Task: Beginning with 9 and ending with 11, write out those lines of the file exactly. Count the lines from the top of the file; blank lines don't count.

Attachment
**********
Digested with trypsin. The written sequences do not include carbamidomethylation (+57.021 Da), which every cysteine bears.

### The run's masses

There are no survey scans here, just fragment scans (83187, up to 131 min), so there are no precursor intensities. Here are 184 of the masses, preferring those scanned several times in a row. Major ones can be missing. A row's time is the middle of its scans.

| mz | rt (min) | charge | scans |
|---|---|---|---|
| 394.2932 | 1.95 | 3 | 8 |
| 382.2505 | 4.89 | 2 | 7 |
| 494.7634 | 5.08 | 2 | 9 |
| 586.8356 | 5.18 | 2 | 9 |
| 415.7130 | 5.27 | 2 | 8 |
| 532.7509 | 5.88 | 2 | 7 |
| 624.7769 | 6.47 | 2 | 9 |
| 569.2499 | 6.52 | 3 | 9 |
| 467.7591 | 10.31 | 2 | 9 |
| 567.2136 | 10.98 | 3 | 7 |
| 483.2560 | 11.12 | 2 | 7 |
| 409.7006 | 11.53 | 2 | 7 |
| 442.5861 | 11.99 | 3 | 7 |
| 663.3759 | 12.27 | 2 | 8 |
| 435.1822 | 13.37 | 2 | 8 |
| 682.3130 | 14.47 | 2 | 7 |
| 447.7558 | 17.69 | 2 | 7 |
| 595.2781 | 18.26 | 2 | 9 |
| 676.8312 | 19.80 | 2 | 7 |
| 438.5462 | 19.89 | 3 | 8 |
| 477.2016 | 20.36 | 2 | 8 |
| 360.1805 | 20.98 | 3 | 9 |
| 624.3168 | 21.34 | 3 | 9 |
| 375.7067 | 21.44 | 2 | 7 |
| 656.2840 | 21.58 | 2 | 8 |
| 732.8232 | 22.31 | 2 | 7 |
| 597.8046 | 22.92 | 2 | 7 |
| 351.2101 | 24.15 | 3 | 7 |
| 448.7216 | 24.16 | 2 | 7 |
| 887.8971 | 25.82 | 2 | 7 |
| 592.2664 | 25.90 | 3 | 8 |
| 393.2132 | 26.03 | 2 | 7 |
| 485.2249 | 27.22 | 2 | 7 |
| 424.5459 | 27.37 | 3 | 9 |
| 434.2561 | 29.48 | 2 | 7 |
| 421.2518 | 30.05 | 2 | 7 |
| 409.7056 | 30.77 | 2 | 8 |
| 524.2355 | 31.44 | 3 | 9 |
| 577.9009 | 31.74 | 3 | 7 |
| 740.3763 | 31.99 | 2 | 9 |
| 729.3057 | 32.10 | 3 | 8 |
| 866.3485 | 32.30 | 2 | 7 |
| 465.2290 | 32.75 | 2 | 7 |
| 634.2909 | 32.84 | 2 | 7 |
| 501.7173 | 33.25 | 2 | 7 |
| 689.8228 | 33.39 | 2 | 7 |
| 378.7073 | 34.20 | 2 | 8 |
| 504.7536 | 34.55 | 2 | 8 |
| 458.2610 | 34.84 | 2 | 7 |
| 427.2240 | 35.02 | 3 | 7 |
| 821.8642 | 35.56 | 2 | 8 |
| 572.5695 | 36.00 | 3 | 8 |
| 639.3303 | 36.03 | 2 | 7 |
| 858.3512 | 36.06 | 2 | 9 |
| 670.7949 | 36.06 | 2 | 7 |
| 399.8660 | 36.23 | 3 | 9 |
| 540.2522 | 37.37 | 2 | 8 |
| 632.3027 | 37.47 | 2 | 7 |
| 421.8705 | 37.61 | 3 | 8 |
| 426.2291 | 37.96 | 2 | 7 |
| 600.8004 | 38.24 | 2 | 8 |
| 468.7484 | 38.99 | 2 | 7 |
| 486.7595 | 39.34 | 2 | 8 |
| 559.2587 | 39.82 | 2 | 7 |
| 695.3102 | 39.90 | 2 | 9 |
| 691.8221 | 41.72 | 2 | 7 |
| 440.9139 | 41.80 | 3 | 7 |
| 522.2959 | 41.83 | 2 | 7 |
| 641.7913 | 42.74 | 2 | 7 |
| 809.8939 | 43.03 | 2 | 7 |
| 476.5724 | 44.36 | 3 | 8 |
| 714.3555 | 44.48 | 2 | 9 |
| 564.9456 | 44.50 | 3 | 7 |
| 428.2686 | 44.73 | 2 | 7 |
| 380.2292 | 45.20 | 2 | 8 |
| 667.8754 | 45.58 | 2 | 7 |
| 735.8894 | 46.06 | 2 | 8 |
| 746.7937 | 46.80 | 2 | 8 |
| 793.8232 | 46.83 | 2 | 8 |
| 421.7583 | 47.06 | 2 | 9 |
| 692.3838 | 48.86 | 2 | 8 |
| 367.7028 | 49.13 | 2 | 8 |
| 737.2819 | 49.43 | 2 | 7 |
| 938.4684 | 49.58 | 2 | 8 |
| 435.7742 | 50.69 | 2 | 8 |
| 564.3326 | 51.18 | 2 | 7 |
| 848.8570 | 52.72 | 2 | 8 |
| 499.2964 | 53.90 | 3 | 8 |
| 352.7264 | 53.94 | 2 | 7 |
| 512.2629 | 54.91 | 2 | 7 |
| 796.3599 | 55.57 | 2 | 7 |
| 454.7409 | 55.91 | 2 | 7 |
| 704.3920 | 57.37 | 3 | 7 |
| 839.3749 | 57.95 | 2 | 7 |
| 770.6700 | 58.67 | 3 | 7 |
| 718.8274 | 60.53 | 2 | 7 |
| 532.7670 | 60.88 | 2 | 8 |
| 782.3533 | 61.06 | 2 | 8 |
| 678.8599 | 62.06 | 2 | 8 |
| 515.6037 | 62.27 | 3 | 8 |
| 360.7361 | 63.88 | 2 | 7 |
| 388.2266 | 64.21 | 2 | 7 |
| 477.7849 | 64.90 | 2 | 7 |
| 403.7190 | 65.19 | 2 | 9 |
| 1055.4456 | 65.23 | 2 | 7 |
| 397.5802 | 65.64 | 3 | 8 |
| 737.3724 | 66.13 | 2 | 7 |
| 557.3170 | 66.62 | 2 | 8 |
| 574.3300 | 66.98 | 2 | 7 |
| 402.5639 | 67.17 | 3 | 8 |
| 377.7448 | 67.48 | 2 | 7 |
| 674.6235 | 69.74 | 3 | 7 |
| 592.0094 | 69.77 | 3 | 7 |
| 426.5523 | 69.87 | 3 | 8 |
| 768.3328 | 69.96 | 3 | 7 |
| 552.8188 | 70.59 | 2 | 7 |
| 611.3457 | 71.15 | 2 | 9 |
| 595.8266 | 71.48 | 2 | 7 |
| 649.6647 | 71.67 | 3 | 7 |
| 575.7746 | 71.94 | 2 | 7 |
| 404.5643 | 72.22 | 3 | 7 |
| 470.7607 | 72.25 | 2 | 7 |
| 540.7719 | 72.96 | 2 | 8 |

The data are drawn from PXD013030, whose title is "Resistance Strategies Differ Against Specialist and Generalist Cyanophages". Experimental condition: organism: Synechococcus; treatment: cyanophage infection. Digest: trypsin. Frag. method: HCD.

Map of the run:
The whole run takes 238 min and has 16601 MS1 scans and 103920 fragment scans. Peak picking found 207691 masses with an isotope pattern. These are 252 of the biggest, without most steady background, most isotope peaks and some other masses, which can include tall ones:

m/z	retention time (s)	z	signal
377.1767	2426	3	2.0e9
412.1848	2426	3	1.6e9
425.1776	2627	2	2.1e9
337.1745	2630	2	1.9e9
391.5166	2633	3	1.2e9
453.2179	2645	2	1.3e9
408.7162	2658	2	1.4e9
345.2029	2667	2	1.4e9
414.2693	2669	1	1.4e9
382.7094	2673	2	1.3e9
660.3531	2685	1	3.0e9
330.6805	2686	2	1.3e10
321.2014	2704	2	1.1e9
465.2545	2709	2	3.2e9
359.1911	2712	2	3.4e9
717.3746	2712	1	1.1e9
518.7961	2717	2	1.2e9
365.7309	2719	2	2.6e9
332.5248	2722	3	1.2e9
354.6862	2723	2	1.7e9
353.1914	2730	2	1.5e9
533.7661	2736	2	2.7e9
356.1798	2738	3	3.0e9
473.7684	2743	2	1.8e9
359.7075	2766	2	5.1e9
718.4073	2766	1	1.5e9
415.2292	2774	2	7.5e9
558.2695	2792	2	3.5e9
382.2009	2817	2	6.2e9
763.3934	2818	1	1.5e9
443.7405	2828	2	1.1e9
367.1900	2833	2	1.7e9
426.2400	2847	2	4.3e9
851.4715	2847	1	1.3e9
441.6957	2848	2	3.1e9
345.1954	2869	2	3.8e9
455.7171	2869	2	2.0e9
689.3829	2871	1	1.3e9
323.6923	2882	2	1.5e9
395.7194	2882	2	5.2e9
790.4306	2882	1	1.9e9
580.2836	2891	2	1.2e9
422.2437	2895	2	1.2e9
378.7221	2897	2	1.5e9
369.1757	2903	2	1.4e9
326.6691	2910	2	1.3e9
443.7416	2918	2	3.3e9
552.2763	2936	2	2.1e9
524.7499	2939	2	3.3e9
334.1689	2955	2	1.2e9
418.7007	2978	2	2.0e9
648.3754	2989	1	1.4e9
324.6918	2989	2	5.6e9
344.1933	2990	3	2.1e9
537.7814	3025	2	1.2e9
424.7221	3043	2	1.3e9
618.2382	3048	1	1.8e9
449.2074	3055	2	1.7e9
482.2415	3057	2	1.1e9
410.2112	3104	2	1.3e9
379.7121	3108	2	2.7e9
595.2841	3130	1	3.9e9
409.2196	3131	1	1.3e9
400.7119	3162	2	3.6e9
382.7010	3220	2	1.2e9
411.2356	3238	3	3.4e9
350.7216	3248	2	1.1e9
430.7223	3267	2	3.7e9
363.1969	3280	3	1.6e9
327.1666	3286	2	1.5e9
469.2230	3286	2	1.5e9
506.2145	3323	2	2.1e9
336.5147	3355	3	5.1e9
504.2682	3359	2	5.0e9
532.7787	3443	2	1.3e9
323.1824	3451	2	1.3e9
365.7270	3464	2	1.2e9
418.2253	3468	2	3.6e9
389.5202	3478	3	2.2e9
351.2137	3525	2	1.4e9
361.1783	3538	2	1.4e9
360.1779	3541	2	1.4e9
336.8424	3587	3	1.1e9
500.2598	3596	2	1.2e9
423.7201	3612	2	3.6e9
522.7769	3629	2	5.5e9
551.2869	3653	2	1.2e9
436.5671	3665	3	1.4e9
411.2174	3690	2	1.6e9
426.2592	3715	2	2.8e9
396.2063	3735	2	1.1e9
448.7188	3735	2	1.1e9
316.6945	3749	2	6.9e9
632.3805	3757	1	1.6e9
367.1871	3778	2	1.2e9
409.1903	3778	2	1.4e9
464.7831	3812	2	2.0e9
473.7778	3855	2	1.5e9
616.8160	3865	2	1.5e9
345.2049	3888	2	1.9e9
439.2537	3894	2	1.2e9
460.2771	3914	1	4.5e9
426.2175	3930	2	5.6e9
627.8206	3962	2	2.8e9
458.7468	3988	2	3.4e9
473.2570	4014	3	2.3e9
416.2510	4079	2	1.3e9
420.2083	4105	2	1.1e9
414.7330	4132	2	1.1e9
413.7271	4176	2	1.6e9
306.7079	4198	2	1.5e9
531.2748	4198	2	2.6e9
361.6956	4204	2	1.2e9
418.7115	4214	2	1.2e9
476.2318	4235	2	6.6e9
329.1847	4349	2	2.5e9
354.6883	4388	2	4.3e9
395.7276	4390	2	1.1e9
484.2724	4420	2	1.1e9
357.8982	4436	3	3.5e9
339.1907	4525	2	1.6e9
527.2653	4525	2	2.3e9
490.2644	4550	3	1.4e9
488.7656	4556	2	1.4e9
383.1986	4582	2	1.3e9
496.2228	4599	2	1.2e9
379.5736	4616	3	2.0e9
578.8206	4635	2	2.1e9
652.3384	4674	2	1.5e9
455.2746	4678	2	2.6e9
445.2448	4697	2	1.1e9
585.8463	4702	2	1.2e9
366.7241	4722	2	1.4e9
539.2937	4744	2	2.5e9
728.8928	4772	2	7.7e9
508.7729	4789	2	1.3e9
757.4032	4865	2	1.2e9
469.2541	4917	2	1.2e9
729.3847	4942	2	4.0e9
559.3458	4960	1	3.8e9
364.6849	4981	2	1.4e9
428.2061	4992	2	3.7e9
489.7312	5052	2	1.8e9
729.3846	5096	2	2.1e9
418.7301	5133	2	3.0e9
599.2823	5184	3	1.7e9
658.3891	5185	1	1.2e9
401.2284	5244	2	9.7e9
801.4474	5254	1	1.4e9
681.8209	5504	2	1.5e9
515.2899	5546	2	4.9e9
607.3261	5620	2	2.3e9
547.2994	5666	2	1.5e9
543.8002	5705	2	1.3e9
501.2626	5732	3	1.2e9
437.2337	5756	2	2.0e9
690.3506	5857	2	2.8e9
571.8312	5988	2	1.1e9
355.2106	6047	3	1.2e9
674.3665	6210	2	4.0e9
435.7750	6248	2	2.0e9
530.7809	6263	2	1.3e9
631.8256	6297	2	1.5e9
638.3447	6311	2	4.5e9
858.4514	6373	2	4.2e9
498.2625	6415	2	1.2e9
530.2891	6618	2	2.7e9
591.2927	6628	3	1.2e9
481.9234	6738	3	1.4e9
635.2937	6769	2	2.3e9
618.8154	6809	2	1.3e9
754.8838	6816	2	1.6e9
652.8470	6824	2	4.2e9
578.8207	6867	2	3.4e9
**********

| 586.8356 | 5.18 | 2 | 9 |
| 415.7130 | 5.27 | 2 | 8 |
| 532.7509 | 5.88 | 2 | 7 |